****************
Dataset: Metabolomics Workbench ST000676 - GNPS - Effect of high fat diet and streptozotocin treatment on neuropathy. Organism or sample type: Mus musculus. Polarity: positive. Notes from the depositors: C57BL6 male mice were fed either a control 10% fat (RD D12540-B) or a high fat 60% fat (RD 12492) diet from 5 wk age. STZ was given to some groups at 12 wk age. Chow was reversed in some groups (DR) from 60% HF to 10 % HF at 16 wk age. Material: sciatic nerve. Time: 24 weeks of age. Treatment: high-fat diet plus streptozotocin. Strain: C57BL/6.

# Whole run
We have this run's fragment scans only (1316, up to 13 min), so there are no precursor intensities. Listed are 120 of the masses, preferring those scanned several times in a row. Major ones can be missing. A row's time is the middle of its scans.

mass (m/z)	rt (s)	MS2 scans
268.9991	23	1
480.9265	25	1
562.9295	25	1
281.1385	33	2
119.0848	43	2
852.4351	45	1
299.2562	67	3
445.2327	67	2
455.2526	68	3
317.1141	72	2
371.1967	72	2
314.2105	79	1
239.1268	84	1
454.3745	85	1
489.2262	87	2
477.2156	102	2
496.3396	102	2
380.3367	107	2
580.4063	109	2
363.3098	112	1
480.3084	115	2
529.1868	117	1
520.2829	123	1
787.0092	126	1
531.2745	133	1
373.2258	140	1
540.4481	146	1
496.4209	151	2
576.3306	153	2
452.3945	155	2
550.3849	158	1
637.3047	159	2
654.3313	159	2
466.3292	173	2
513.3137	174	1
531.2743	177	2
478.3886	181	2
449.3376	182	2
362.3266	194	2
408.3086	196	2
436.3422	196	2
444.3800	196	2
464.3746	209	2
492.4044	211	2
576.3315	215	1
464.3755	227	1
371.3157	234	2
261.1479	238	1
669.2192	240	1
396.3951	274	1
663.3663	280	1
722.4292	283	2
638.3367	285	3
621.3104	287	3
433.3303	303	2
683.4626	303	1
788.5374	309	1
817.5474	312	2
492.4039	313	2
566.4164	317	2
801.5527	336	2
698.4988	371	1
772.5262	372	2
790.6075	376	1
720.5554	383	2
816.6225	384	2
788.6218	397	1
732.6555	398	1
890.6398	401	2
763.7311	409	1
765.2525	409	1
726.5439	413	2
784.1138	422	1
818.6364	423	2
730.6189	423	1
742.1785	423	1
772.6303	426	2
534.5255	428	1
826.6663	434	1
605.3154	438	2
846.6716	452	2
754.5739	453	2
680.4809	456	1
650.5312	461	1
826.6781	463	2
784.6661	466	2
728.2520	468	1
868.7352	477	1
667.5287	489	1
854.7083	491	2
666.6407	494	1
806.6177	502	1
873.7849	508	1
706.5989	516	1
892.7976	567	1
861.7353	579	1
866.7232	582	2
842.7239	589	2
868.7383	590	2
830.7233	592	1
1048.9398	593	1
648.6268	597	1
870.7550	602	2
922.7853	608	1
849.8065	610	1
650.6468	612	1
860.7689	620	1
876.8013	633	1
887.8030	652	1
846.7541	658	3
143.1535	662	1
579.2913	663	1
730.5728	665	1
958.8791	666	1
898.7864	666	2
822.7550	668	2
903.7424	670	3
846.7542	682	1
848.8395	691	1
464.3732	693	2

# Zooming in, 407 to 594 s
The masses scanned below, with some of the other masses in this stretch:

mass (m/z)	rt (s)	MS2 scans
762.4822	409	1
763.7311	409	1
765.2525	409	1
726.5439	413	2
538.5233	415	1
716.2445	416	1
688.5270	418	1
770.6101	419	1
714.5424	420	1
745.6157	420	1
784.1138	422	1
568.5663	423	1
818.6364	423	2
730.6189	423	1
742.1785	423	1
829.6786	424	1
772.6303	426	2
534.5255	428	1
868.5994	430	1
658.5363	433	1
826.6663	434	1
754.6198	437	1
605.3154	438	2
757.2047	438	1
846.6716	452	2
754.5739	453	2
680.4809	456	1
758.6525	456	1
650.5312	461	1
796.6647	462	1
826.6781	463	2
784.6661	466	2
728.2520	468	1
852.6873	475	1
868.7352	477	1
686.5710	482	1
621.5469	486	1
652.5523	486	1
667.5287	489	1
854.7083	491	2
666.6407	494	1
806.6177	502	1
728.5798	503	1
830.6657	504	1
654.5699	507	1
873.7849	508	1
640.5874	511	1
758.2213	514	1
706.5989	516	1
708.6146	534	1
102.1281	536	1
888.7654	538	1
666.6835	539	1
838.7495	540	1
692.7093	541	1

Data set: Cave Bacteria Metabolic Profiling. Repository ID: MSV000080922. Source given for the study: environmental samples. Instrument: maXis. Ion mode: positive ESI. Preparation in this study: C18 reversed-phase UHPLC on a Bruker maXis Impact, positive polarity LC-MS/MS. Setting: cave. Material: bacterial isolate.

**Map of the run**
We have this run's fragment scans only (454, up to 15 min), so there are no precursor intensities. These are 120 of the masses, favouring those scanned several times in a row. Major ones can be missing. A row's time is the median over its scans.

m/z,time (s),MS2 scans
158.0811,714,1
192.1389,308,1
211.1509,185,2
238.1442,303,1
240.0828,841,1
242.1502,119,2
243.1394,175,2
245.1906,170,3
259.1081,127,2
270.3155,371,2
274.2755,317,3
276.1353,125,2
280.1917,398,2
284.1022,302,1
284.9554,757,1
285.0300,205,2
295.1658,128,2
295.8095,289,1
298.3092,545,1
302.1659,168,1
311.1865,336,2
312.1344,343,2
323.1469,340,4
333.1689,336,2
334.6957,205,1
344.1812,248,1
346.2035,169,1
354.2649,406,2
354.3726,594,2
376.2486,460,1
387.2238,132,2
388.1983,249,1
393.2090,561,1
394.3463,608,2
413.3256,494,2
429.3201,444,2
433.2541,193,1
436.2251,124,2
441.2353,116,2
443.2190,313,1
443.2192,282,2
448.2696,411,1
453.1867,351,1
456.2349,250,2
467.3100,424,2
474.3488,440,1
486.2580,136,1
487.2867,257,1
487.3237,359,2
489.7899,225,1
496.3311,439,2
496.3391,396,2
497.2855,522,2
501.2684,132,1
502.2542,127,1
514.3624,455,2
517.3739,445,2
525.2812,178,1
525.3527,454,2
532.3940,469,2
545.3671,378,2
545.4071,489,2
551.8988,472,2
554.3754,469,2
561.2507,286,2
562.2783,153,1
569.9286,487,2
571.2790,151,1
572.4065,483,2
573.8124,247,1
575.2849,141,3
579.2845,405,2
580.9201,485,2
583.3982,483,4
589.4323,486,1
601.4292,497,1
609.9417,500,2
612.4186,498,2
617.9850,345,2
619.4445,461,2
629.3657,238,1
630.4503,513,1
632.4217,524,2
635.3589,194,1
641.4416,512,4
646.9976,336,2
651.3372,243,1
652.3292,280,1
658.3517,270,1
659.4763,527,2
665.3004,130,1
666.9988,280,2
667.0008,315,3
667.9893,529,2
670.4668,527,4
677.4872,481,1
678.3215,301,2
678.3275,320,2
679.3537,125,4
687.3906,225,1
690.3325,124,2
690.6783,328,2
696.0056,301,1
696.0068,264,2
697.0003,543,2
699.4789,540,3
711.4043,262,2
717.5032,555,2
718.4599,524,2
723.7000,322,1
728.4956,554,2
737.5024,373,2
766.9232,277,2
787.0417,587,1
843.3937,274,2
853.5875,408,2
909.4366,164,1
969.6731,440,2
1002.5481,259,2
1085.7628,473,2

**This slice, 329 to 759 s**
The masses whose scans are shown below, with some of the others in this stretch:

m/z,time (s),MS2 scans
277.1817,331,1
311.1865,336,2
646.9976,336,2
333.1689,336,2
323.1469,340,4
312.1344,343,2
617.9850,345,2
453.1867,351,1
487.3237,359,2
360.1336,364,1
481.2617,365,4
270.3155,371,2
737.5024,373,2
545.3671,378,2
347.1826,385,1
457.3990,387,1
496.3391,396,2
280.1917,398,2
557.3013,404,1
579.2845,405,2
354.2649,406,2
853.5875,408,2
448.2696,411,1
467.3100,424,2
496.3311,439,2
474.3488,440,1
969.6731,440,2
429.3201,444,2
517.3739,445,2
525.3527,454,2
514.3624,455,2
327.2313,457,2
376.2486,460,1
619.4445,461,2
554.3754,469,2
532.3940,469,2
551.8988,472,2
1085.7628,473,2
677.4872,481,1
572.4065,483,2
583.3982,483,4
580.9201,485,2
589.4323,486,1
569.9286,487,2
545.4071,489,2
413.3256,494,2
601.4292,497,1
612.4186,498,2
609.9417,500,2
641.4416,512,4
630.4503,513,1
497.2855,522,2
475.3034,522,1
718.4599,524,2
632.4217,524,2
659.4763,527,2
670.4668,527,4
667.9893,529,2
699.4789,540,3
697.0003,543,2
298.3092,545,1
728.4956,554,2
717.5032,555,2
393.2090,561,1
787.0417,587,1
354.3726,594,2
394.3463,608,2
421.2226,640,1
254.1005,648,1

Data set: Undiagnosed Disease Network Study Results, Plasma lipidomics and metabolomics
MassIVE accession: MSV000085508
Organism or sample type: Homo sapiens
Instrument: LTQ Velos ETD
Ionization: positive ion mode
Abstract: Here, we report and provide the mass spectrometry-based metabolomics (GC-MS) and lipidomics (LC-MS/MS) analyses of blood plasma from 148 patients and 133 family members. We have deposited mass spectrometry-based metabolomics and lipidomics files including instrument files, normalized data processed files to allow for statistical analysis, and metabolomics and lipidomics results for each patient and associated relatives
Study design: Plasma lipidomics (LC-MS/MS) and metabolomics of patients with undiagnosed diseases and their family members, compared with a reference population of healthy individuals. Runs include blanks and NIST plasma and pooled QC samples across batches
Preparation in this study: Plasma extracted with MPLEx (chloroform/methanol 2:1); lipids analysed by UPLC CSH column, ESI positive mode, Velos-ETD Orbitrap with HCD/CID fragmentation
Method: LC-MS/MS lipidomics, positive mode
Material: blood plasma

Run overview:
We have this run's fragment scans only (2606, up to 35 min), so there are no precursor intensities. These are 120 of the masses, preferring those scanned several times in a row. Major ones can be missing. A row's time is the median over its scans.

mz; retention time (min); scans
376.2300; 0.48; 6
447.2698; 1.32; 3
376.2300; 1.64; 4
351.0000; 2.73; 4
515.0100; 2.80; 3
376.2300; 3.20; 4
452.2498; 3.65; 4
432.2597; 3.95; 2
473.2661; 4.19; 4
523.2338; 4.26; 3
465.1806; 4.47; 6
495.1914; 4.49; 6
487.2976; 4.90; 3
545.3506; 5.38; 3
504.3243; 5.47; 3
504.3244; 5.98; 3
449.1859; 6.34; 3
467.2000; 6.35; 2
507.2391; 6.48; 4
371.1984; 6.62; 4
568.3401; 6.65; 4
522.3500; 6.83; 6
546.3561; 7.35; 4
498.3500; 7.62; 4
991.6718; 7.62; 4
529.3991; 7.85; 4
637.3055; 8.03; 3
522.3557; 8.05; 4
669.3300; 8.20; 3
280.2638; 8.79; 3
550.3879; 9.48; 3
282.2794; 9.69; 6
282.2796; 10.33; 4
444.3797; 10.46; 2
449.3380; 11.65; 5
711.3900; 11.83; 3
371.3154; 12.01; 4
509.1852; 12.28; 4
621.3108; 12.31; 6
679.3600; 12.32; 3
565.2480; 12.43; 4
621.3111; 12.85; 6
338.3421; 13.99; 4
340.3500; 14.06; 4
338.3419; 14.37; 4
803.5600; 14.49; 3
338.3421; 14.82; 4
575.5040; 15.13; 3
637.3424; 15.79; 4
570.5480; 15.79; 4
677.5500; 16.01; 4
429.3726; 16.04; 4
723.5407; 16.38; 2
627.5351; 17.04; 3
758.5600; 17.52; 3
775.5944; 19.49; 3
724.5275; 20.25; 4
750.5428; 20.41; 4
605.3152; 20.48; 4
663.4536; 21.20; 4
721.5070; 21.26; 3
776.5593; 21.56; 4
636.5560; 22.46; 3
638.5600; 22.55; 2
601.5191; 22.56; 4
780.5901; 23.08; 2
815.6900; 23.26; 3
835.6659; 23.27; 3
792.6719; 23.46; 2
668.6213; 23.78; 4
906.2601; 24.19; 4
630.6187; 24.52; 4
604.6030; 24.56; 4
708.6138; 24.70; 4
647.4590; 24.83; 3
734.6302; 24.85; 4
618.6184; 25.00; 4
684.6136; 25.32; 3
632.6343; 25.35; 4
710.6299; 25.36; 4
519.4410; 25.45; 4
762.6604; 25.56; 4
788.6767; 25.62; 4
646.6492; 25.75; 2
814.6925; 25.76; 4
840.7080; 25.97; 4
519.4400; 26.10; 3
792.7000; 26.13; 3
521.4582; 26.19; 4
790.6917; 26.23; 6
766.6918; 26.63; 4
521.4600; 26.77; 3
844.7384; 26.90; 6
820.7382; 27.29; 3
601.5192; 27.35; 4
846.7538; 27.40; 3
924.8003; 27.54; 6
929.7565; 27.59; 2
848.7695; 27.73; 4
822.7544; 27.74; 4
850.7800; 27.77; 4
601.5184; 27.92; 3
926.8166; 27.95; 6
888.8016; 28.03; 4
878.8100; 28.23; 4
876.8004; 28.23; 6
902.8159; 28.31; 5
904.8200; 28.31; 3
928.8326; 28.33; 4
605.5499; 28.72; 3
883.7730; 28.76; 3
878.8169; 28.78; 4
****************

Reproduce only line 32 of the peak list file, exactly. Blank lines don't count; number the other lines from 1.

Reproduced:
496.4209	151	2